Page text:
Who is gen~ for?
Just wanted to say hi in this first post and also ask my first question!
I’m new to Max/MSP and was wondering if Gen~ is something I should get straight away. As a newbie is it something that’s definitely going to be beneficial to me immediatly or can I wait until I’m more comfortable with max/msp?
Check out this thread, someone was asking the same thing recently:
(Hint: you should probably get it!)
I’d suggest you to read this post
This is from the documentation in Max6. It should give you some ideas as to what Gen is for:
Why Use Gen?
You want to create processes that can’t be efficiently achieved with ordinary Max/MSP/Jitter objects
You want to program visually at a low level while getting the performance of compiled C or GLSL code
You want to use a concise text based expression language (codebox) rather than visual programming or coding in GLSL
You want to avoid having to compile separate windows and macintosh versions (and in the future, 64-bit application binaries)
You want to design new algorithms and see or hear them immediately
You want to design an algorithm that can run on the CPU or GPU, on Windows and Mac
arbitrary new oscillator and filter designs using single-sample feedback loops with gen~
reverbs and physical models using networks of short feedback delays with gen~
sample-accurate buffer~ processing such as waveset distortions with gen~
efficient frequency-domain processing such as spectral delays using gen~ inside pfft~
custom video processing filters as fast as C compiled externals with jit.pix, and graphics card accelerated with jit.gl.pix
geometry manipulation and generation with jit.gen
particle system design with jit.gen
iso-surface generation with distance fields in jit.gen
consolidation of chained MSP operators or jit.ops and other MSP/Jitter objects that can be combined into one meta-object
replacement for jit.expr, performance and interface improvements
You want to be able to have a simple way to make use of the GPU for image processing both in visual and textual form
Gen refers to a technology in Max representing a new approach to the relationship between patchers and code. The patcher is the traditional Max environment – a graphical interface for linking bits of functionality together. With embedded scripting such as the js object text-based coding became an important part of working with Max as it was no longer confined to simply writing Max externals in C. Scripting however still didn’t alter the logic of the Max patcher in any fundamental way because the boundary between patcher and code was still the object box. Gen represents a fundamental change in that relationship.
I feel like somebody’s use of gen really depends on their background and their interests, and what sort of sound manipulation or coding environments they’re used to. I’m still a bit of a novice in Max (probably about 6 months deep) but had I not spend a few months with regular Max I don’t know how easily I would have been able to grasp how to use gen~ effectively.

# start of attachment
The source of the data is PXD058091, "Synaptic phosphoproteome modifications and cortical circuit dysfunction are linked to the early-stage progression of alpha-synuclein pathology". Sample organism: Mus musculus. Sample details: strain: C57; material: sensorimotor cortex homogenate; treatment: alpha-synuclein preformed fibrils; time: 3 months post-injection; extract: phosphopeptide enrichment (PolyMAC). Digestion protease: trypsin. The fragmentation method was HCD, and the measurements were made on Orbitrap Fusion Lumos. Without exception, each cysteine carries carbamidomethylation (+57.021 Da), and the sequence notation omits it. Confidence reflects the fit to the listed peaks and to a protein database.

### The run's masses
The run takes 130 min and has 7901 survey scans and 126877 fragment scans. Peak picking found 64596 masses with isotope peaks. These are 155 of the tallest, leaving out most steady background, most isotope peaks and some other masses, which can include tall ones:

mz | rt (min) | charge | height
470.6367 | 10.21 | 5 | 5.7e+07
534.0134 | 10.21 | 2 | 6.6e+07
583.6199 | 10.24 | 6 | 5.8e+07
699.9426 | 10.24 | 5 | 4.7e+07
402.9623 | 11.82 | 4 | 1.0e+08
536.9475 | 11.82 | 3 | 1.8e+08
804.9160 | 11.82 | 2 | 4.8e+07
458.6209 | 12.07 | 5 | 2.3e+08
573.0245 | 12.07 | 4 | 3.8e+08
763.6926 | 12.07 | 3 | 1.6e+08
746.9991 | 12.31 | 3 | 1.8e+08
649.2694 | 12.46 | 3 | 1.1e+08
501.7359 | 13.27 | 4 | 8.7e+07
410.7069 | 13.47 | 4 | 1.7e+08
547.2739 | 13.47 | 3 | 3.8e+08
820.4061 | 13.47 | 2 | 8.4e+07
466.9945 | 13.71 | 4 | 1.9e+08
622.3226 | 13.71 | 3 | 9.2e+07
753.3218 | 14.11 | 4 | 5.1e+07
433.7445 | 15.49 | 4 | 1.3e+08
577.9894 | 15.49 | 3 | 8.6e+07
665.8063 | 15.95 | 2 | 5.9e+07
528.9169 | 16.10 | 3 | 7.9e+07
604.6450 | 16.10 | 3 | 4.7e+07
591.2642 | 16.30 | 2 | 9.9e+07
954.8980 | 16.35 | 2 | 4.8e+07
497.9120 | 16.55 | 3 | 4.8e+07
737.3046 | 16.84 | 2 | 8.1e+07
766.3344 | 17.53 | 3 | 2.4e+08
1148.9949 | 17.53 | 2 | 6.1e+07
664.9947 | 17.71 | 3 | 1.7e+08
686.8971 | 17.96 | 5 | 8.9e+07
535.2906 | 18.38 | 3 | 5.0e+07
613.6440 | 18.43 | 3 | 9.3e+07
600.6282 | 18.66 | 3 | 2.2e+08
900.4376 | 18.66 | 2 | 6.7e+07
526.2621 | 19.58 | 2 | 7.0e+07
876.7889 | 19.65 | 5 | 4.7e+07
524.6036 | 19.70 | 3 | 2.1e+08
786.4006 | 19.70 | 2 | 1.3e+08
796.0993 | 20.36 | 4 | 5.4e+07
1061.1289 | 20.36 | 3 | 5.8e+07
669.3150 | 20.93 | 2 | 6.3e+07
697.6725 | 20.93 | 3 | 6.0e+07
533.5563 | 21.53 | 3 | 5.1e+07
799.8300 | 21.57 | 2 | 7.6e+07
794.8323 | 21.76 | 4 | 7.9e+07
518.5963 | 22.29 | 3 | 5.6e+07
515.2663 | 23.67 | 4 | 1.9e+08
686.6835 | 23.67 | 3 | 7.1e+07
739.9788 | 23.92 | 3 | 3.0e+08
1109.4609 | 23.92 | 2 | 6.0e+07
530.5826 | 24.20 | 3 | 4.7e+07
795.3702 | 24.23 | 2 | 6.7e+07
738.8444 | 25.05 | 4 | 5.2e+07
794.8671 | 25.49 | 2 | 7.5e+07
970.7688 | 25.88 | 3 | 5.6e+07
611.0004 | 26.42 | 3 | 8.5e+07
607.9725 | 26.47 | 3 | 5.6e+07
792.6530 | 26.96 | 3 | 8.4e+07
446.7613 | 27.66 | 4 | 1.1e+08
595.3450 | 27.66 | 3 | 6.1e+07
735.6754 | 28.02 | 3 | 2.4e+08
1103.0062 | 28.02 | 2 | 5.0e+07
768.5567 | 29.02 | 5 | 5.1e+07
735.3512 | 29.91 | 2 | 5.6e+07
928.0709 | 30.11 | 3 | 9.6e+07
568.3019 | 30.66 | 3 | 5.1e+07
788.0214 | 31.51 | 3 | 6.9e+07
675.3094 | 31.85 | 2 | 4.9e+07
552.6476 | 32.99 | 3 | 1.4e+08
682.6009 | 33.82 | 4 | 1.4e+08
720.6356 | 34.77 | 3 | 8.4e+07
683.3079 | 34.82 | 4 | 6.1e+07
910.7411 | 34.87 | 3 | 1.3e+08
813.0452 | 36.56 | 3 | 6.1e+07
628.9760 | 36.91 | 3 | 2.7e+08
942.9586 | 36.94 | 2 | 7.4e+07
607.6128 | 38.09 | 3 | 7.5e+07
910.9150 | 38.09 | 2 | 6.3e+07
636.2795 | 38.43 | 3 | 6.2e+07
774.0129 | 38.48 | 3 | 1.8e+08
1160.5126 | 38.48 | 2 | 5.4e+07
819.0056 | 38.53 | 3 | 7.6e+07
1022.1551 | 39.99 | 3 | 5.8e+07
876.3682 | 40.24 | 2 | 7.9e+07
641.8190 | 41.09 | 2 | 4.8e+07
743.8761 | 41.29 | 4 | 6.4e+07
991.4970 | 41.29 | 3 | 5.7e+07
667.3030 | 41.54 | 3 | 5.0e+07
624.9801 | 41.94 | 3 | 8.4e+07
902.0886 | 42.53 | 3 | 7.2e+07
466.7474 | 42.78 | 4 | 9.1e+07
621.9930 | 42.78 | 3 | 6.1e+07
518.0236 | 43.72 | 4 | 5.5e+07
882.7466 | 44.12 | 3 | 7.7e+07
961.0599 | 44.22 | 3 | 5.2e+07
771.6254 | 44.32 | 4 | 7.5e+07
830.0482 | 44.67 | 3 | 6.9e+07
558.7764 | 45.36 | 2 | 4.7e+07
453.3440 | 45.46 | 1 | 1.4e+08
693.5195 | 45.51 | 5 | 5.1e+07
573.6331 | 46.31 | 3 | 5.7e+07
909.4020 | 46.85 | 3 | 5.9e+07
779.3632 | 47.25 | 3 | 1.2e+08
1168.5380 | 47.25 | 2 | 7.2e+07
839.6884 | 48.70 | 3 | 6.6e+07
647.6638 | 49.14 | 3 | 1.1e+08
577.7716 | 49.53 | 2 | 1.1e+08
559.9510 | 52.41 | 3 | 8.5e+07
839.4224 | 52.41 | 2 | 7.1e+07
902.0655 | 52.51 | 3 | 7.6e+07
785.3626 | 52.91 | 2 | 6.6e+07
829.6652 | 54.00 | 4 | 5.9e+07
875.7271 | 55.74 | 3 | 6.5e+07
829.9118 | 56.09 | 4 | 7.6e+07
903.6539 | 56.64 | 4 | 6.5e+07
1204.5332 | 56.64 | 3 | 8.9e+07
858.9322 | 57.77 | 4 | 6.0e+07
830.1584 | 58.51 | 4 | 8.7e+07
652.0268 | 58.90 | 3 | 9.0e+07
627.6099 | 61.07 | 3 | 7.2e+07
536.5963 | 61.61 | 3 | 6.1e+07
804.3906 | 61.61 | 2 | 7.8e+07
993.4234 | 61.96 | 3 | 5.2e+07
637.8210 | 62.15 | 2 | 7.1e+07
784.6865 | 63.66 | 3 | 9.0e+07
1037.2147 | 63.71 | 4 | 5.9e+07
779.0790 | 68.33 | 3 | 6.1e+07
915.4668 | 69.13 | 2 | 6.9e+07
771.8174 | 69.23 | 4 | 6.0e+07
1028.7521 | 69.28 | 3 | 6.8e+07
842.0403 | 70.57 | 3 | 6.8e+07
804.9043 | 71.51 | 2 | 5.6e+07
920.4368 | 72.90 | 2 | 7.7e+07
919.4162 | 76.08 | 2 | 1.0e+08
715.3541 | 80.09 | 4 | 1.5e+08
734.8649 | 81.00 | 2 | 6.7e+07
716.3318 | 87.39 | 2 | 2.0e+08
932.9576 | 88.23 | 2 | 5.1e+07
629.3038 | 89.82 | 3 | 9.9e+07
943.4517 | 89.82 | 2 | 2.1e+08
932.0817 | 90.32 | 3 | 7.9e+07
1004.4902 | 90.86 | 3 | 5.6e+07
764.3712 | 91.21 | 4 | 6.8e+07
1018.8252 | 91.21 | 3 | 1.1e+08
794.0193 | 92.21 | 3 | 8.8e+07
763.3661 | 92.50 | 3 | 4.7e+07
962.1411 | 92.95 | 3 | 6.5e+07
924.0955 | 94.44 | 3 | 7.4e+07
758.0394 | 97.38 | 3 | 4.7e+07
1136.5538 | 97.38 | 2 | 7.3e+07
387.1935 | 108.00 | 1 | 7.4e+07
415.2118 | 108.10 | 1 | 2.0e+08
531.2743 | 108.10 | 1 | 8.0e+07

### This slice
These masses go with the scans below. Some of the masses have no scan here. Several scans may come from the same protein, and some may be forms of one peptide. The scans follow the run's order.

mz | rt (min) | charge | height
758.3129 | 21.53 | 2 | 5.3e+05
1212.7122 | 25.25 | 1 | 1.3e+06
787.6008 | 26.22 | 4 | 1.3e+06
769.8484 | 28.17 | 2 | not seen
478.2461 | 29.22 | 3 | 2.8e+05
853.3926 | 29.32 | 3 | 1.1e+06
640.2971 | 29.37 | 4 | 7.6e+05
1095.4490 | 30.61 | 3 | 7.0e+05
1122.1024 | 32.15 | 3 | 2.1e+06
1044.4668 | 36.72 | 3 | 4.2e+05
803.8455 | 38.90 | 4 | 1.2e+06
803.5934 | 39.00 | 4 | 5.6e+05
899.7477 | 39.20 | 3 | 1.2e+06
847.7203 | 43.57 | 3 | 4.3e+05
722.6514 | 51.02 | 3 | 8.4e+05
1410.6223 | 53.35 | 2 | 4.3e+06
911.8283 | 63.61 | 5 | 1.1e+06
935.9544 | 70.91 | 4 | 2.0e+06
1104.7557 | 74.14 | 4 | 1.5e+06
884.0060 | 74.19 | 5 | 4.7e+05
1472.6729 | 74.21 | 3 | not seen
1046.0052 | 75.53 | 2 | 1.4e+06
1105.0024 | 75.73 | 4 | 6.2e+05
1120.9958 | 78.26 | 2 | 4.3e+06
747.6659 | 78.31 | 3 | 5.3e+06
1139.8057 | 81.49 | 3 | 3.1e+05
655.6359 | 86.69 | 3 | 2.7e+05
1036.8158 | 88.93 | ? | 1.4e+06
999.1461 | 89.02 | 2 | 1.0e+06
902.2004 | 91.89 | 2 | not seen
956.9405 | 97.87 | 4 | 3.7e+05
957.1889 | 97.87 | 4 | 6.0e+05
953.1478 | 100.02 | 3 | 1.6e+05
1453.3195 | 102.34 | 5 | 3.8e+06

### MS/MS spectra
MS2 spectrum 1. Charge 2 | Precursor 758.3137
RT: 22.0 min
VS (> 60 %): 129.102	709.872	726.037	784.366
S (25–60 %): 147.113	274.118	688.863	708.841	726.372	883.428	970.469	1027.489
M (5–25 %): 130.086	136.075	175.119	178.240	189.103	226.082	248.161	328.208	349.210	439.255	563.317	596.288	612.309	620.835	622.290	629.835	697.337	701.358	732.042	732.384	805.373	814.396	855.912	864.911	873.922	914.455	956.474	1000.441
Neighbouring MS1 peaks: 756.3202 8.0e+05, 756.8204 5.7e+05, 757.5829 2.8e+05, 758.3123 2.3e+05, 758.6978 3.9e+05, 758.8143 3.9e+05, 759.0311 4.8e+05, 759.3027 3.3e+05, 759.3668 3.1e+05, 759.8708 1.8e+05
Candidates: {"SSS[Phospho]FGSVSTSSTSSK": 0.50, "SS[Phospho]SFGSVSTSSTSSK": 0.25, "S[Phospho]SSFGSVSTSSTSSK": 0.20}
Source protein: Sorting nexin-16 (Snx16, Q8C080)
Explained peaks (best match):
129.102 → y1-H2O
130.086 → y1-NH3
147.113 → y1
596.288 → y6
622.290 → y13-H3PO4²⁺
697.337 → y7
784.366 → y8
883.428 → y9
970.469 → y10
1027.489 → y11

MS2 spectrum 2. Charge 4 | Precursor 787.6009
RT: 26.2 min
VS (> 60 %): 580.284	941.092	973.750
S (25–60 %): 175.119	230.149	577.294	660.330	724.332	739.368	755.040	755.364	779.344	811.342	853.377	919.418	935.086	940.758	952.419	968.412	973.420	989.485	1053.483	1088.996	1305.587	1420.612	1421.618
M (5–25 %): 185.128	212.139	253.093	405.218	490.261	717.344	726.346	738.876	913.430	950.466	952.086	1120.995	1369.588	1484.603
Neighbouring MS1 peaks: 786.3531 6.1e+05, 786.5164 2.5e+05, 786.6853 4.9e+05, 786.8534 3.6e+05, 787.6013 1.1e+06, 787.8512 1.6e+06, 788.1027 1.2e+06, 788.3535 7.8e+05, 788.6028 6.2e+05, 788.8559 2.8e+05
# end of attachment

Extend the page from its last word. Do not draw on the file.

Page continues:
Anyway, I’ll just give a personal example of my own gen~ use and maybe that will help answer your question.
I originally bought Max for the purpose of designing different brands of stutter effects and had no previous experience in these sorts of effects before, but had a little experience in visual and nonvisual coding. I spent a couple months learning the ropes and designing different interfaces using some of MSP’s objects for buffer playing (record~, play~, groove~, and eventually peek~, poke~, etc.). The last two objects started to give me a bit of difficulty when trying to built them into the rather complex interfaces I had made for the record~/groove~ effects, but the record~/groove objects lacked the precision that i needed for the types of really interesting effects i wanted. At this point I felt like I kind of hit a wall and ended up taking a break to start working with jitter (which interestingly ended up being my primary and most practical use for Max)
Enter Max 6. When the beta came out the first thing I investigated was gen~ and I immediately took a crack at some of my old abandoned stutter/buffer juggling effect designs. All the really precise data controlling that seems overly complex/convoluted using some old Max objects and impossible using others, came together in a couple days using gen~. Controlling very precisely on a sample level where the buffer was being played through and how in response to the interface controls was greatly aided by gen’s very basic logic operations, codebox, and general simplicity. Now, I’m having trouble building half of the entire patch in a gen object.
So basically, after some experience with other max objects I needed something simpler and more precise to be able to work with data on a more basic level and gen~ fit the bill. In my case, I would not have needed these things or gen~ had I not been introduced to those sorts of needs or to the Max interface through a few months of regular Max/MSP patching. I have a feeling that next when I try do to some more direct and basic video image processing for live visuals I’ll experience the same thing, but I haven’t felt the need to just yet because so far the jitter objects have been serving my purposes just fine. I’m finally starting to encounter things that I wish I could do more directly and precisely, and once that builds up a bit I’ll start looking towards jit.gen.
Like I said, this is just my particular experience and I’m sure it’ll be different for each different person/background/purpose. If you have no need for precision at a basic level in your application or no interest in the sort of coding it entails, then this will not happen to you. Conversely, if all you want to do is basic signal processing level stuff, then you probably won’t be able to help but jump right into gen~.
Hope this helps.
Thanks much to everyone, I have the feeling that I should get it ;)